Nurturing Team Creativity. A Virtual not Distant Bitesize.

Before I start my musings on nurturing team creativity, I’d like to define what I mean by creativity. I’m not referring to “artistry” – or the creative industries. I’m referring to the ability to come up with new solutions to problems, to change the way in which we do things, to improve our processes… I’m talking about using our imagination to see things that are not already there.

Creativity is essential to be able to adapt to change – as our context or our environment changes, we need to reinvent how we work, we can’t always continue operating in ways that worked a month ago, or even decades ago.

There is plenty of advice there about nurturing individual creativity: take breaks; carry a note-taking device or book so that you can capture your ideas; move away from the problem and then come back to it; take a different point of view etc etc

But what can we do to nurture team creativity?

More specifically, what can we do to nurture team creativity when we rarely share the same physical space?

Here are some thoughts – and as always, they will be more thoughts and questions rather than tips and tricks.

Virtual Foolery

How comfortable are people making fools out of themselves in front of others?

Team creativity involves sharing of thoughts and opinions – but if we’re scared of voicing something for fear of looking like a virtual clown, how are we even going to know if our idea is worth considering? And it’s important to be able to voice our opinion – not just because others can build on it, question it, etc but also, because in voicing something, we start to work through it ourselves.

This fear of looking ridiculous can actually be amplified in virtual teams. (And this is just a theory from my end, I have no research to back it up, maybe you do?)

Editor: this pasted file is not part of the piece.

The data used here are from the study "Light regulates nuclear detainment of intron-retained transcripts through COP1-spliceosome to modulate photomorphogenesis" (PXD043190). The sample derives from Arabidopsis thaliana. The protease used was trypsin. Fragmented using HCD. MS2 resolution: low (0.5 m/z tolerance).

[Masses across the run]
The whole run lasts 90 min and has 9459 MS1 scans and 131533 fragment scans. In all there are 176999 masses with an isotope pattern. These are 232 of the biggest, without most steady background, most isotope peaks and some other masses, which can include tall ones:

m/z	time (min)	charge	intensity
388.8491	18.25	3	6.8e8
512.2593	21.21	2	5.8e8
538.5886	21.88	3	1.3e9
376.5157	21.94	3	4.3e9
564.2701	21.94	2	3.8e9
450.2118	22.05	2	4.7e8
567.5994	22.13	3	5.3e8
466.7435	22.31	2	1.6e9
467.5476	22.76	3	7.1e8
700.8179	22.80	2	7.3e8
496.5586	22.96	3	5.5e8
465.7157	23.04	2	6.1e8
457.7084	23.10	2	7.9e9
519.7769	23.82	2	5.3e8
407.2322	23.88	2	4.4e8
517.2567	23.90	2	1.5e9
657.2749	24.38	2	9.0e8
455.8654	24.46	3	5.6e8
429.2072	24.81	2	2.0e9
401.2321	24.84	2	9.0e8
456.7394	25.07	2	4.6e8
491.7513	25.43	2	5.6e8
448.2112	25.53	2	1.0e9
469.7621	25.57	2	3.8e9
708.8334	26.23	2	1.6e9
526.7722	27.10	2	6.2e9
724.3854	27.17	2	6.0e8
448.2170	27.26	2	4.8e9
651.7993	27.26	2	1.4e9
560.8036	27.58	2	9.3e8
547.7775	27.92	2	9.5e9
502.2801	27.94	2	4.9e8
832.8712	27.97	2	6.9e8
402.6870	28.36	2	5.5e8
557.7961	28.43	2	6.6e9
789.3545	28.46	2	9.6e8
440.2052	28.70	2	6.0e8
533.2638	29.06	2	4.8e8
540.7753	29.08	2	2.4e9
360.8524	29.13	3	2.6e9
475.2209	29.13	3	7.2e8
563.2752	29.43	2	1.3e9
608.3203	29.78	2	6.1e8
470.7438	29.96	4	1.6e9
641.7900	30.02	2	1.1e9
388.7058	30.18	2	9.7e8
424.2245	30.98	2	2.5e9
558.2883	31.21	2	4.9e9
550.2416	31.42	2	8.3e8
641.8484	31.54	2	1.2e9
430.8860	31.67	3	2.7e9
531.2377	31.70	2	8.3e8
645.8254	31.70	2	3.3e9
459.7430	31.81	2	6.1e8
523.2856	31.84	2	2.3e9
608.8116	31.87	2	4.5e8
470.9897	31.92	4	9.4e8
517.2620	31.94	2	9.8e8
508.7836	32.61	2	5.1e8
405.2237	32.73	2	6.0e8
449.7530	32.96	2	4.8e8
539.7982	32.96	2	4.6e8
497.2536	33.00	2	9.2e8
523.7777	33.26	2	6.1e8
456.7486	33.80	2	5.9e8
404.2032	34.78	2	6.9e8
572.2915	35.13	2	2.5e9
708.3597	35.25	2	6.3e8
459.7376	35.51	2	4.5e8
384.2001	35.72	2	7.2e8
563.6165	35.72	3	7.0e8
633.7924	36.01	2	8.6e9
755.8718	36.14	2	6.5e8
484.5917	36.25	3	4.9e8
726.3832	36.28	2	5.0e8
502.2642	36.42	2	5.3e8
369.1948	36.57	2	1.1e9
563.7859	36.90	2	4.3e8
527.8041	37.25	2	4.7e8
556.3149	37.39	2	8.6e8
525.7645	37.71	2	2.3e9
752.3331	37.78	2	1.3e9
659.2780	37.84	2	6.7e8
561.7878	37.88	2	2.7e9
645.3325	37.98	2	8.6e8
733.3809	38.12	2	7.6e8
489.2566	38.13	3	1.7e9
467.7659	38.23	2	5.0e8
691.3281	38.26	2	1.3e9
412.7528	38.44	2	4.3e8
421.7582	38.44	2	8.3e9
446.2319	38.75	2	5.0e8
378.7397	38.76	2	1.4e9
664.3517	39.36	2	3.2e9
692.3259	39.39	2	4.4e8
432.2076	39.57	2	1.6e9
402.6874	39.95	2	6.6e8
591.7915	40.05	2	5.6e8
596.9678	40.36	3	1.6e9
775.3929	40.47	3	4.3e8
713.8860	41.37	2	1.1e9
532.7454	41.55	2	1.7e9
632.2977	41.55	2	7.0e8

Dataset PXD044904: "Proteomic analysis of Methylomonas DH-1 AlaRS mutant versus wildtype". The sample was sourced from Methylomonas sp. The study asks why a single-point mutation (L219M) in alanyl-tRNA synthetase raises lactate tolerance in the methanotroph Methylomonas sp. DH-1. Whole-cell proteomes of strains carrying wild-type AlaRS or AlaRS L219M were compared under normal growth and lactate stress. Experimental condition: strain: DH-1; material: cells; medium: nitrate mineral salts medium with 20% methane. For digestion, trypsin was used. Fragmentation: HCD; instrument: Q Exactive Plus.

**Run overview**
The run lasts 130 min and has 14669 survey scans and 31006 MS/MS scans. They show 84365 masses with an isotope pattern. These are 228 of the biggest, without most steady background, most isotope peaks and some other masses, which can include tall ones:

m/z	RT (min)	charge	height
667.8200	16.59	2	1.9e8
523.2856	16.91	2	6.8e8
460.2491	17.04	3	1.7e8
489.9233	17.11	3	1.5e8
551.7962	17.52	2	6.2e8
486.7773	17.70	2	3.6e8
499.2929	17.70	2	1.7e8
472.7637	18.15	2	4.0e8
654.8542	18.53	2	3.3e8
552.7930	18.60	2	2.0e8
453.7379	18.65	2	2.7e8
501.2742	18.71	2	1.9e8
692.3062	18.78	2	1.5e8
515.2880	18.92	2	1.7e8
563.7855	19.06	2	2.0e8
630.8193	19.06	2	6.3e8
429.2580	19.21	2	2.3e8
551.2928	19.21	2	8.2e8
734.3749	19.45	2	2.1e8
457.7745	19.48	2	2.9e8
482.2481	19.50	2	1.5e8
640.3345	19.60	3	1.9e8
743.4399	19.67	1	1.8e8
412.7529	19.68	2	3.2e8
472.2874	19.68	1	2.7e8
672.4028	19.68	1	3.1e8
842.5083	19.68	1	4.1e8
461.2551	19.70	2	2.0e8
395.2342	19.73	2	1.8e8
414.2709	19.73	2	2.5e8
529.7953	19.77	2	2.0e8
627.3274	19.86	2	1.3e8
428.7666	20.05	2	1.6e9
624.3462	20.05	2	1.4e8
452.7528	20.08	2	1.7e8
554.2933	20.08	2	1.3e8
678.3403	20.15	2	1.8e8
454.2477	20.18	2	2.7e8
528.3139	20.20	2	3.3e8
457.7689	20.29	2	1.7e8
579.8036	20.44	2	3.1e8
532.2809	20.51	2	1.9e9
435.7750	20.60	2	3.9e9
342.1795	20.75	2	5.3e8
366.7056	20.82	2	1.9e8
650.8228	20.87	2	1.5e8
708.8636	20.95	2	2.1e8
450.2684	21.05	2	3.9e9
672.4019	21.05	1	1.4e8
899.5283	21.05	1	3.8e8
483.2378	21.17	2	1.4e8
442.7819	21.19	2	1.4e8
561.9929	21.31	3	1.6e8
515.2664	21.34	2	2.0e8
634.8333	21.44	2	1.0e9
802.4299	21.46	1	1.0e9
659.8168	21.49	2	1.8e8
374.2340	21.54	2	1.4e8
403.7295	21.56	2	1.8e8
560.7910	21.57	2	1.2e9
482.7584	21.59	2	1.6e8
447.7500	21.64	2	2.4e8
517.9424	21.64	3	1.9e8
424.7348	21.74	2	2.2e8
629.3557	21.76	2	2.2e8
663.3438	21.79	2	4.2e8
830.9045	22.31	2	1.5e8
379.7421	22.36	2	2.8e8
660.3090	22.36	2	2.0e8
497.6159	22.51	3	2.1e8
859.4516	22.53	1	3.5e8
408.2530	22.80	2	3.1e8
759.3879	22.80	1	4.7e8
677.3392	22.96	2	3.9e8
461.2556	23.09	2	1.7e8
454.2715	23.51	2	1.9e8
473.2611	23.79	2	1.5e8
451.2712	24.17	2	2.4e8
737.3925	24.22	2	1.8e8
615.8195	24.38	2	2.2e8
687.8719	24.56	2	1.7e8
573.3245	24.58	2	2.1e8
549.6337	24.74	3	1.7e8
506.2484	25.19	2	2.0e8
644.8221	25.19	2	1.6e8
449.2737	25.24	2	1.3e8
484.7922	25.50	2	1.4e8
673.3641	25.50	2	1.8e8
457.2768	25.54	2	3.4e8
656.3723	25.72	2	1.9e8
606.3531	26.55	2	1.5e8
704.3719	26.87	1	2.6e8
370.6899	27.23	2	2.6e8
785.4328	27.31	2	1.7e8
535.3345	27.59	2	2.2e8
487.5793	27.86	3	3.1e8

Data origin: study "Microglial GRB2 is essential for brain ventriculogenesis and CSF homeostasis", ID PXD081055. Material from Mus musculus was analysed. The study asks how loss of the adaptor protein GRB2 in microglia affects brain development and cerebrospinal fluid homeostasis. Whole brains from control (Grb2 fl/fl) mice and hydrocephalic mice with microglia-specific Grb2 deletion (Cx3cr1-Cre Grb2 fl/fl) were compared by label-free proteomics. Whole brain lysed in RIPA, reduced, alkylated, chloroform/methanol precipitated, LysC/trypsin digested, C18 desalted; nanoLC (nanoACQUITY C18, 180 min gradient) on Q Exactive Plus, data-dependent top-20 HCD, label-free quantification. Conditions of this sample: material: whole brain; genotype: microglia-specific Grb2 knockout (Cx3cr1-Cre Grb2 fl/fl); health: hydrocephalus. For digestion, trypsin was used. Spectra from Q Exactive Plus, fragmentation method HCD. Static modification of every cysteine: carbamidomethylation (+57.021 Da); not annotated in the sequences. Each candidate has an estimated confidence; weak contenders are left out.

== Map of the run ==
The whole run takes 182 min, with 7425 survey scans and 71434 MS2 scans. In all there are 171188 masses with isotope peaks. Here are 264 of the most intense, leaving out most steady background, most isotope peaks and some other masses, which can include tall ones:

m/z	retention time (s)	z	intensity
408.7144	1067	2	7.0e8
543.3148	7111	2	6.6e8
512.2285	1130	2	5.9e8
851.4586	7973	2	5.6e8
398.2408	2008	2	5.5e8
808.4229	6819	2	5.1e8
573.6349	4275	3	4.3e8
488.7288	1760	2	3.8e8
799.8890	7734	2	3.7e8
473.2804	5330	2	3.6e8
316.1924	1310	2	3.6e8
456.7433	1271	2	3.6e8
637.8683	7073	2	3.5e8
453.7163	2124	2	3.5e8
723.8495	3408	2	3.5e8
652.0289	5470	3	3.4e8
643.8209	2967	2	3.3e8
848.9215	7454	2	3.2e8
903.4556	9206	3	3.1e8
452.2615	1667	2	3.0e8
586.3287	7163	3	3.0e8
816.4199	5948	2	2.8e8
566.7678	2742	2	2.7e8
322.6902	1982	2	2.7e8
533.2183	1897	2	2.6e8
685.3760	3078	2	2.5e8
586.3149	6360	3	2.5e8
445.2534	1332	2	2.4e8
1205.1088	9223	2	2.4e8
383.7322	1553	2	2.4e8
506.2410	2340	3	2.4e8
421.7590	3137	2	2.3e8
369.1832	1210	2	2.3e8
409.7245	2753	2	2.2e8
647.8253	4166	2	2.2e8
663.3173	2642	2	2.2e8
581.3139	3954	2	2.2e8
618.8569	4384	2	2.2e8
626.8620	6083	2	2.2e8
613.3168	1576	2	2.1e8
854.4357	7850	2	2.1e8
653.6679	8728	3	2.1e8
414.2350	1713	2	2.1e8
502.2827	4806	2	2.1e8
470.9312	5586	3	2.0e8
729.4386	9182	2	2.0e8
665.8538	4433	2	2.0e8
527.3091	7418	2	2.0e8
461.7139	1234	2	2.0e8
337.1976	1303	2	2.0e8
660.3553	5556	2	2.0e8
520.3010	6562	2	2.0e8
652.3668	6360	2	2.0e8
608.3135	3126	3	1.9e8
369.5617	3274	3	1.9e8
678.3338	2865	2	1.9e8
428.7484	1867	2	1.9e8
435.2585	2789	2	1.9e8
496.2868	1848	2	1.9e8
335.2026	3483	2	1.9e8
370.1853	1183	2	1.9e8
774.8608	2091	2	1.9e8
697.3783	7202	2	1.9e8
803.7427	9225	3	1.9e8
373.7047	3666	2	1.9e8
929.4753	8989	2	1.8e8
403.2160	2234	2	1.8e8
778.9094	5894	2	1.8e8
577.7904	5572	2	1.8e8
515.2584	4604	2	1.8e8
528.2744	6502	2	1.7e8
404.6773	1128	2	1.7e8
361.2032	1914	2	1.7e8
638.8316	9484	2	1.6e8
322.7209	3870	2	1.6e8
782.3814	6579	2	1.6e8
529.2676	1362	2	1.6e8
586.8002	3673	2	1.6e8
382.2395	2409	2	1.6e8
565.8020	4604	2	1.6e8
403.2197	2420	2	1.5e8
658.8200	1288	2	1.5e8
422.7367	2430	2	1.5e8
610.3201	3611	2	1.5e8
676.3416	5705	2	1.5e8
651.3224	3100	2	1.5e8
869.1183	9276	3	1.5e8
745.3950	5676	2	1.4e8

Consider that most of the times our thoughts get shared in writing and are captured on a platform or an email. Some of our meetings are recorded for those who can’t make it to watch. If I’m worried that my “dumb thoughts” are going to be there for posterity, I’ll keep them to myself.

There is no simple answer for this – we just need to be aware of the kind of climate we’re creating. What do we do when we think someone’s idea is completely out of line? How will this affect future behaviour?

How many one-one conversations can we have so that those who are not comfortable with sharing their process with the whole group, still have someone to bounce ideas off?

Building on Others' Ideas

How do we build on people’s ideas? Have we got a set way for doing this?

Once more, is our asynchronous communication set up in a way that we can easily do this? And if we do, what’s our team rhythm? Is it a “Yes and…” kind of mindset, or are we always knocking ideas on the head before we explore them?

How do we capture ideas?

How do we capture thoughts that might be ahead of their time because they’re so creative? Someone might come up with a development that we can’t implement yet, because we’re not ready as a team, because our work is not there yet – how are we storing this to be revisited later?

And do we have a process to revisit new proposals, new ideas, thoughts we had months ago?

Why We Need to Get It Wrong

And finally, but probably the most important of the three, a reminder that creativity involves getting things wrong. In implementing new ideas, procedures, even new projects and products, we will get things wrong.

What happens when we make mistakes? How does the team react?

And as we can’t work in isolation, how are mistakes and failures as part of innovation, seen in the organisation?

And most important of all, how do we react when we make mistakes ourselves?

You can listen to the audio version of this Bitesize in this episode of the 21st Century Work Life podcast, around 04.50 mins.